I don’t wish for high-tech things often, but I’d love a Bluetooth hookup in my car so I can listen to songs from my phone. My Jetta came out just before the Bluetooth-in-car revolution, though, so I content myself and my kids with old mix CDs I have from college. The one in the car right now (a really strange mix that includes dialogue clips from the films Chasing Amy and Dogma) features their current fave, “Happy Happy Joy Joy,” and Oasis’ “Wonderwall.” Driving home today from a friend’s house, one kid asleep in the backseat and the other nearly there, I realized two things:
- Wonderwall, as a song that was released in the 1990’s, doesn’t really hold up for me anymore.
- But that’s okay. Because I’m not the person I was in the 1990s.
When “Wonderwall” was released, I was a naive, overweight teenager who was full of 90’s angst. Its lyrics spoke volumes to me: I had multiple crushes on many of the neighborhood boys, and had no way to properly express my feelings for them. So when I heard
I don’t believe that anybody
Feels the way I do about you now
And all the roads we have to walk are winding
And all the lights that lead us there are blinding
There are many things that I
Would like to say to you but I don’t know how
it made sense to me. Oasis was speaking my language. Every boy I had a huge crush on was worthy of all my love and all my attention at the moment. I was putting everything I had into the fantasy of being their girlfriend. No one else ever felt the way I did about them, etc. etc.
And I’m grown up, now. I see things much more differently as a mom in her mid-thirties than I did as a kid. And the song itself just kind of grates, all that nasally singing and the monotonous strumming. So it’s changed for me.
I think I might feel tempted to forget that I really liked that song, to laugh and say I was just a stupid kid when I listened to it. But things meant something to me, and because it did, it wasn’t stupid.
My daughter is 13 months now and totally over baby food in the jar. She wants real people food, big pieces of whatever we’re eating. But in order to get to the bigger stuff, she had to go through the pureed things.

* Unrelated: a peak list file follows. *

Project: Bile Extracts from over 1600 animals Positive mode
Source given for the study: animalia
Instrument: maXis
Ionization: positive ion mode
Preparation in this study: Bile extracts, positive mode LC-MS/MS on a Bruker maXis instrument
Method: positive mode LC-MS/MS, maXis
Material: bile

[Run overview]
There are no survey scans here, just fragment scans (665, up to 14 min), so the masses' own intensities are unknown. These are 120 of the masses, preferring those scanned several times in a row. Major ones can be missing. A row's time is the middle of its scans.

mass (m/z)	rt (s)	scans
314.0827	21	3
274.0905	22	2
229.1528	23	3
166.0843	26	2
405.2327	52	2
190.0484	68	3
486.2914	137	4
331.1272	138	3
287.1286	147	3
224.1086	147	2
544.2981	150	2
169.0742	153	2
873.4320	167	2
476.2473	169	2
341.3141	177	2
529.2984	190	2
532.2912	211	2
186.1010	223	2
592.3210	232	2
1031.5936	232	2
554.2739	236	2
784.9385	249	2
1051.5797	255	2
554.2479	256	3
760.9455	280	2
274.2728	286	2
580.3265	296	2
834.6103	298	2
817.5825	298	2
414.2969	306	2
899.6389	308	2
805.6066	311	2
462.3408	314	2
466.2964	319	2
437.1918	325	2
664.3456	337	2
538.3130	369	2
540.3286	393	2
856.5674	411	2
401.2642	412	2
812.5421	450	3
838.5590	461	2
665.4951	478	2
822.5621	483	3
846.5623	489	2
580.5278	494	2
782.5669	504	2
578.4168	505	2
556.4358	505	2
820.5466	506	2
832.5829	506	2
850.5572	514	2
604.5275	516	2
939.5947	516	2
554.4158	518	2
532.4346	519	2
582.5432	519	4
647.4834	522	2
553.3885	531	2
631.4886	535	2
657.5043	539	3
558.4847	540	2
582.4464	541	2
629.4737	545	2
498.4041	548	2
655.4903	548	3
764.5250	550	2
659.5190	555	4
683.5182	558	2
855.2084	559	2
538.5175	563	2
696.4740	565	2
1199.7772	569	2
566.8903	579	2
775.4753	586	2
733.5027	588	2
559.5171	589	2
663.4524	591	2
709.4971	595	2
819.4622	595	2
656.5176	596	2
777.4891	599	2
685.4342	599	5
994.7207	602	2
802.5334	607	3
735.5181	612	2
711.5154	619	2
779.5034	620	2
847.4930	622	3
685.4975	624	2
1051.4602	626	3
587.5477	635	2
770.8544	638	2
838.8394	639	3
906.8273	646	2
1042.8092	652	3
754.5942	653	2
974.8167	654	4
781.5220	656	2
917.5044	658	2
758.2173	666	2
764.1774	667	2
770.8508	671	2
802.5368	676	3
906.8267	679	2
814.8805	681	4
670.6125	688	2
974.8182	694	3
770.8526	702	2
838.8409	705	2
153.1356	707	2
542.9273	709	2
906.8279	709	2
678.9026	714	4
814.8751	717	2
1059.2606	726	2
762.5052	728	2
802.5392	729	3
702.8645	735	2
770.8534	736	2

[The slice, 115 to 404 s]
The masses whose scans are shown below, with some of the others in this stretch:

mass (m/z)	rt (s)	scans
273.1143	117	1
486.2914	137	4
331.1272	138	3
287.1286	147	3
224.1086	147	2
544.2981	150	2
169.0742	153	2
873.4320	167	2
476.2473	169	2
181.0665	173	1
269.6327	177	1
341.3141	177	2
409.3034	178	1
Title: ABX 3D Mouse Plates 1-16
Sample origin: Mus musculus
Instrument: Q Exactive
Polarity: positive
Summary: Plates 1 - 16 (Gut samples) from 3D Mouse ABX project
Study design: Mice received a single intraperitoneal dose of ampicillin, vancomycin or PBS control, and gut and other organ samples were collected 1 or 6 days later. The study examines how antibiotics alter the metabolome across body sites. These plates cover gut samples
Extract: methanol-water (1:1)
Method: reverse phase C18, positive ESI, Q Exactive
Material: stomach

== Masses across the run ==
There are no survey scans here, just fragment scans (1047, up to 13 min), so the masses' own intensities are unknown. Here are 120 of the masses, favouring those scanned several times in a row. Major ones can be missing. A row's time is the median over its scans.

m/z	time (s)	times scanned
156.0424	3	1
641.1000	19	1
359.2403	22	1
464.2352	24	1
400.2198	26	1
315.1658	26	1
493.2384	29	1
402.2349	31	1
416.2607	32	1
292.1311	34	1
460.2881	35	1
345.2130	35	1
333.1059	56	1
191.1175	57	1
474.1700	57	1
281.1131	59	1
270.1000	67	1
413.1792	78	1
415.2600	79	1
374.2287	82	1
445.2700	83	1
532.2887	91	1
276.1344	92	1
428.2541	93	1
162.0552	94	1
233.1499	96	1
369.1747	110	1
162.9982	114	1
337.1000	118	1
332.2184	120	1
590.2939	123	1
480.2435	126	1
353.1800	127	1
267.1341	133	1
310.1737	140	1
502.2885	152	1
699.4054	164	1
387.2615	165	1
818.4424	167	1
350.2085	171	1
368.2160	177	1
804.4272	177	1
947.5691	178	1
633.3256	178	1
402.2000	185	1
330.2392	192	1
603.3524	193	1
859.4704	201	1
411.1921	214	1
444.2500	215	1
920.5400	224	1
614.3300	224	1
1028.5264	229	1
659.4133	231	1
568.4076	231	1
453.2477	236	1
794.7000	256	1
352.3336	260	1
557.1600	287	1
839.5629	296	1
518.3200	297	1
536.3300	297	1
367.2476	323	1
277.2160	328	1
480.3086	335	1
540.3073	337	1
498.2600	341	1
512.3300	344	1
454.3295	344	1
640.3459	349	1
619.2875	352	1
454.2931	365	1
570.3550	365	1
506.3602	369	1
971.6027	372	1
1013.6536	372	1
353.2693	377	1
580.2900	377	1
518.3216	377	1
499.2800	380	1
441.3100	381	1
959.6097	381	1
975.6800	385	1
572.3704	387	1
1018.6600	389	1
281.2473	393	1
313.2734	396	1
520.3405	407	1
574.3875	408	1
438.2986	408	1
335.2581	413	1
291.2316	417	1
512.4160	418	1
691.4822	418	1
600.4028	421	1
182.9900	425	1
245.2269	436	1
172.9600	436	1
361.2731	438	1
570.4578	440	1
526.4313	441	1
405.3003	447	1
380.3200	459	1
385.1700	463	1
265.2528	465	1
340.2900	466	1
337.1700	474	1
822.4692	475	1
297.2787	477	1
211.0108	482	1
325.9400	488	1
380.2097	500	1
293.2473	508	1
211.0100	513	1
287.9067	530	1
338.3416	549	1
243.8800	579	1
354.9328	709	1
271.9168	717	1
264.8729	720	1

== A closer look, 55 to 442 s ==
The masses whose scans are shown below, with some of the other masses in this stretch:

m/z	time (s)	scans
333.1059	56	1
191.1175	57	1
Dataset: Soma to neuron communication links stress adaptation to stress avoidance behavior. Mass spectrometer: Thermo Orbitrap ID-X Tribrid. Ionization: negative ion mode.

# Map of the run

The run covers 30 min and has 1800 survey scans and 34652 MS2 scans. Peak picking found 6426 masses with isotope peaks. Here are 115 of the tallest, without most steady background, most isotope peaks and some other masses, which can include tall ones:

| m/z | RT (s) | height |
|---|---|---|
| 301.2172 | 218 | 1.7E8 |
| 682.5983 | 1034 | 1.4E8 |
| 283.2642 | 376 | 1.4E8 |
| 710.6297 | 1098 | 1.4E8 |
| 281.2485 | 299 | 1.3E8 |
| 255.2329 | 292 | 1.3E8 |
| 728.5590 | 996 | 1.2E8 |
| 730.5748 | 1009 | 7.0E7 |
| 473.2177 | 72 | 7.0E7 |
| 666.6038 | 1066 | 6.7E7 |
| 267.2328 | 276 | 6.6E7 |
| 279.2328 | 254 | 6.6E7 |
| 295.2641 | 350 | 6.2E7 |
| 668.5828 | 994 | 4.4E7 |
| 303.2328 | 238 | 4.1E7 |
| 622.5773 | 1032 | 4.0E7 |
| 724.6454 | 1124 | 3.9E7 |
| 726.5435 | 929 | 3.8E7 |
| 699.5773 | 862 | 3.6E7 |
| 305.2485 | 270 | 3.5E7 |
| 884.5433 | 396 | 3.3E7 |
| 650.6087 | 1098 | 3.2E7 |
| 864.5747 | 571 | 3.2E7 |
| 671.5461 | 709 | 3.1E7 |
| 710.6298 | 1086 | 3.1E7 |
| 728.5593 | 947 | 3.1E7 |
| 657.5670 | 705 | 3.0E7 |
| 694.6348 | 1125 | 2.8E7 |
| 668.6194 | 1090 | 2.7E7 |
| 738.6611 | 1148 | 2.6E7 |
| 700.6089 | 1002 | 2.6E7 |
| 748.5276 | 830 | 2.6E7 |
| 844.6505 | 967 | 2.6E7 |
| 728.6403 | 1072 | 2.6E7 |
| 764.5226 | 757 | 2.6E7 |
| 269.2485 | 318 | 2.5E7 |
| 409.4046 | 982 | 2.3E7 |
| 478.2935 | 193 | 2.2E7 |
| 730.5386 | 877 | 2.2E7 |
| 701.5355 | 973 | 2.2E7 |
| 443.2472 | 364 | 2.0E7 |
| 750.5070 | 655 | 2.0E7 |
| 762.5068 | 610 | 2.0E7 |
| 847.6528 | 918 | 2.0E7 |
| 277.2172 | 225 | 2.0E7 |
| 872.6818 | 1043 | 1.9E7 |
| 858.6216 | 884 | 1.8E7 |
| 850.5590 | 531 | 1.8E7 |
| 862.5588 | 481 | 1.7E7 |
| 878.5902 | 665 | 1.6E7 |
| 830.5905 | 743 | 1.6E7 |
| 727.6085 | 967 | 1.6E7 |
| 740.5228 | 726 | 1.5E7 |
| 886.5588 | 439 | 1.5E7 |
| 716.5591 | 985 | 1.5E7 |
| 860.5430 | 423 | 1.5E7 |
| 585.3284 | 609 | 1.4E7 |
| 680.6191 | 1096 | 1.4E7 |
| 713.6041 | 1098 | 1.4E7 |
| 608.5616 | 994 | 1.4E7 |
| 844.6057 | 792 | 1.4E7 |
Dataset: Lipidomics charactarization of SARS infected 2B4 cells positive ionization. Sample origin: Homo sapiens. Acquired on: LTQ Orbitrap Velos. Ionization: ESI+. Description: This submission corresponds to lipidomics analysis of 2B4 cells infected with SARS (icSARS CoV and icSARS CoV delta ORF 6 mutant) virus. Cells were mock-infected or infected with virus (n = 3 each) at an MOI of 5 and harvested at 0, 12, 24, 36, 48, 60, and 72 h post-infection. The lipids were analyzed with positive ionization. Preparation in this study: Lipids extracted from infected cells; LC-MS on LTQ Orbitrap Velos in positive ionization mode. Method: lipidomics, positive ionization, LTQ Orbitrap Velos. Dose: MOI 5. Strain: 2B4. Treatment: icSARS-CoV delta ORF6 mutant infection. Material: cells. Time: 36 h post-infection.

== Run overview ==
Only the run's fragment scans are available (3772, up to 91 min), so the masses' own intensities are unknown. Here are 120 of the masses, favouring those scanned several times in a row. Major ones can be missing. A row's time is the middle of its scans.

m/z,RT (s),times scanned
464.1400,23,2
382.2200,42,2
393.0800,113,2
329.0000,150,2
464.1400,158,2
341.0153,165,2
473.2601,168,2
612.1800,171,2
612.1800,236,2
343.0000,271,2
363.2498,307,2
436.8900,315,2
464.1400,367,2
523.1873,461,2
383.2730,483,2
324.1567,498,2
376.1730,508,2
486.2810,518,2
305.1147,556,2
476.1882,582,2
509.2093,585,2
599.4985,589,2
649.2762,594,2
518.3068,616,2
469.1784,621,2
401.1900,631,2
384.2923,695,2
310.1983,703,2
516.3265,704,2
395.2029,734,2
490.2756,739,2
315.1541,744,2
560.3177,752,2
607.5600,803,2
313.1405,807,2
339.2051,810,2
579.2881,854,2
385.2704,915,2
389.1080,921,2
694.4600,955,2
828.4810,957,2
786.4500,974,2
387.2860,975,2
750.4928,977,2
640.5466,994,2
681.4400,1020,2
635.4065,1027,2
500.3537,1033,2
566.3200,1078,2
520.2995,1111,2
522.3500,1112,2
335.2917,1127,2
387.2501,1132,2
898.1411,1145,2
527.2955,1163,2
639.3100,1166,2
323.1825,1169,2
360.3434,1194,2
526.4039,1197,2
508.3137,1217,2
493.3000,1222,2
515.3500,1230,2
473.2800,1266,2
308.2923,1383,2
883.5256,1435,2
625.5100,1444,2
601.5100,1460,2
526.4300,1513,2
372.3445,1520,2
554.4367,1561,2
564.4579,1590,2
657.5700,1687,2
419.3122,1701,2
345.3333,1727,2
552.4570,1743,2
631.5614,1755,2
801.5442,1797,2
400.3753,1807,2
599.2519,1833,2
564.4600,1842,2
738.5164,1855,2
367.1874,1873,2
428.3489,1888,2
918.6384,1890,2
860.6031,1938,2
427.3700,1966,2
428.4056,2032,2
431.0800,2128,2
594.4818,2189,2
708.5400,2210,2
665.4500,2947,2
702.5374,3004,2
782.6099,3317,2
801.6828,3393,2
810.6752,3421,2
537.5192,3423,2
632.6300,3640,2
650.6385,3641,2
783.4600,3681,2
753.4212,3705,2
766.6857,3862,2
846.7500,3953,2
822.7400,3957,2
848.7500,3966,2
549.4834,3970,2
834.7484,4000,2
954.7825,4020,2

Baby food in a jar is probably the best thing ever. Babies love it because food scientists engineer what goes into it to make it taste wonderful. When my son was trying solids, I’d make food for him, also pureed, that tasted like garbage compared to the same things I’d buy in a jar.
It’s kind of like that with music, too. I’ll listen to a Justin Beiber song, or any pop song on the radio today, and that is a song that is engineered to be catchy as hell. “Shake It Off” won’t be anywhere in 20 years, but that is a fun song to dance to. It might not be the best song ever in terms of longevity or depth, but it’ll taste good going down!
That was “Wonderall” for me. To get to where I am today, I had to go through Oasis.
I read part of this interview recently with Dave Grohl, lead singer of Foo Fighters, and something he said really struck me. He said,
“I don’t believe in guilty pleasures. I believe that you should be able to like what you like. If you like a f****ing Kesha song, listen to f***ing Kesha.”
I don’t wish to be a teenager again. It was a rough set of years for me, and I wouldn’t want them back to do over, not even knowing what I know now. But I don’t mind that I used to like what I like. I hope I don’t keep minding it.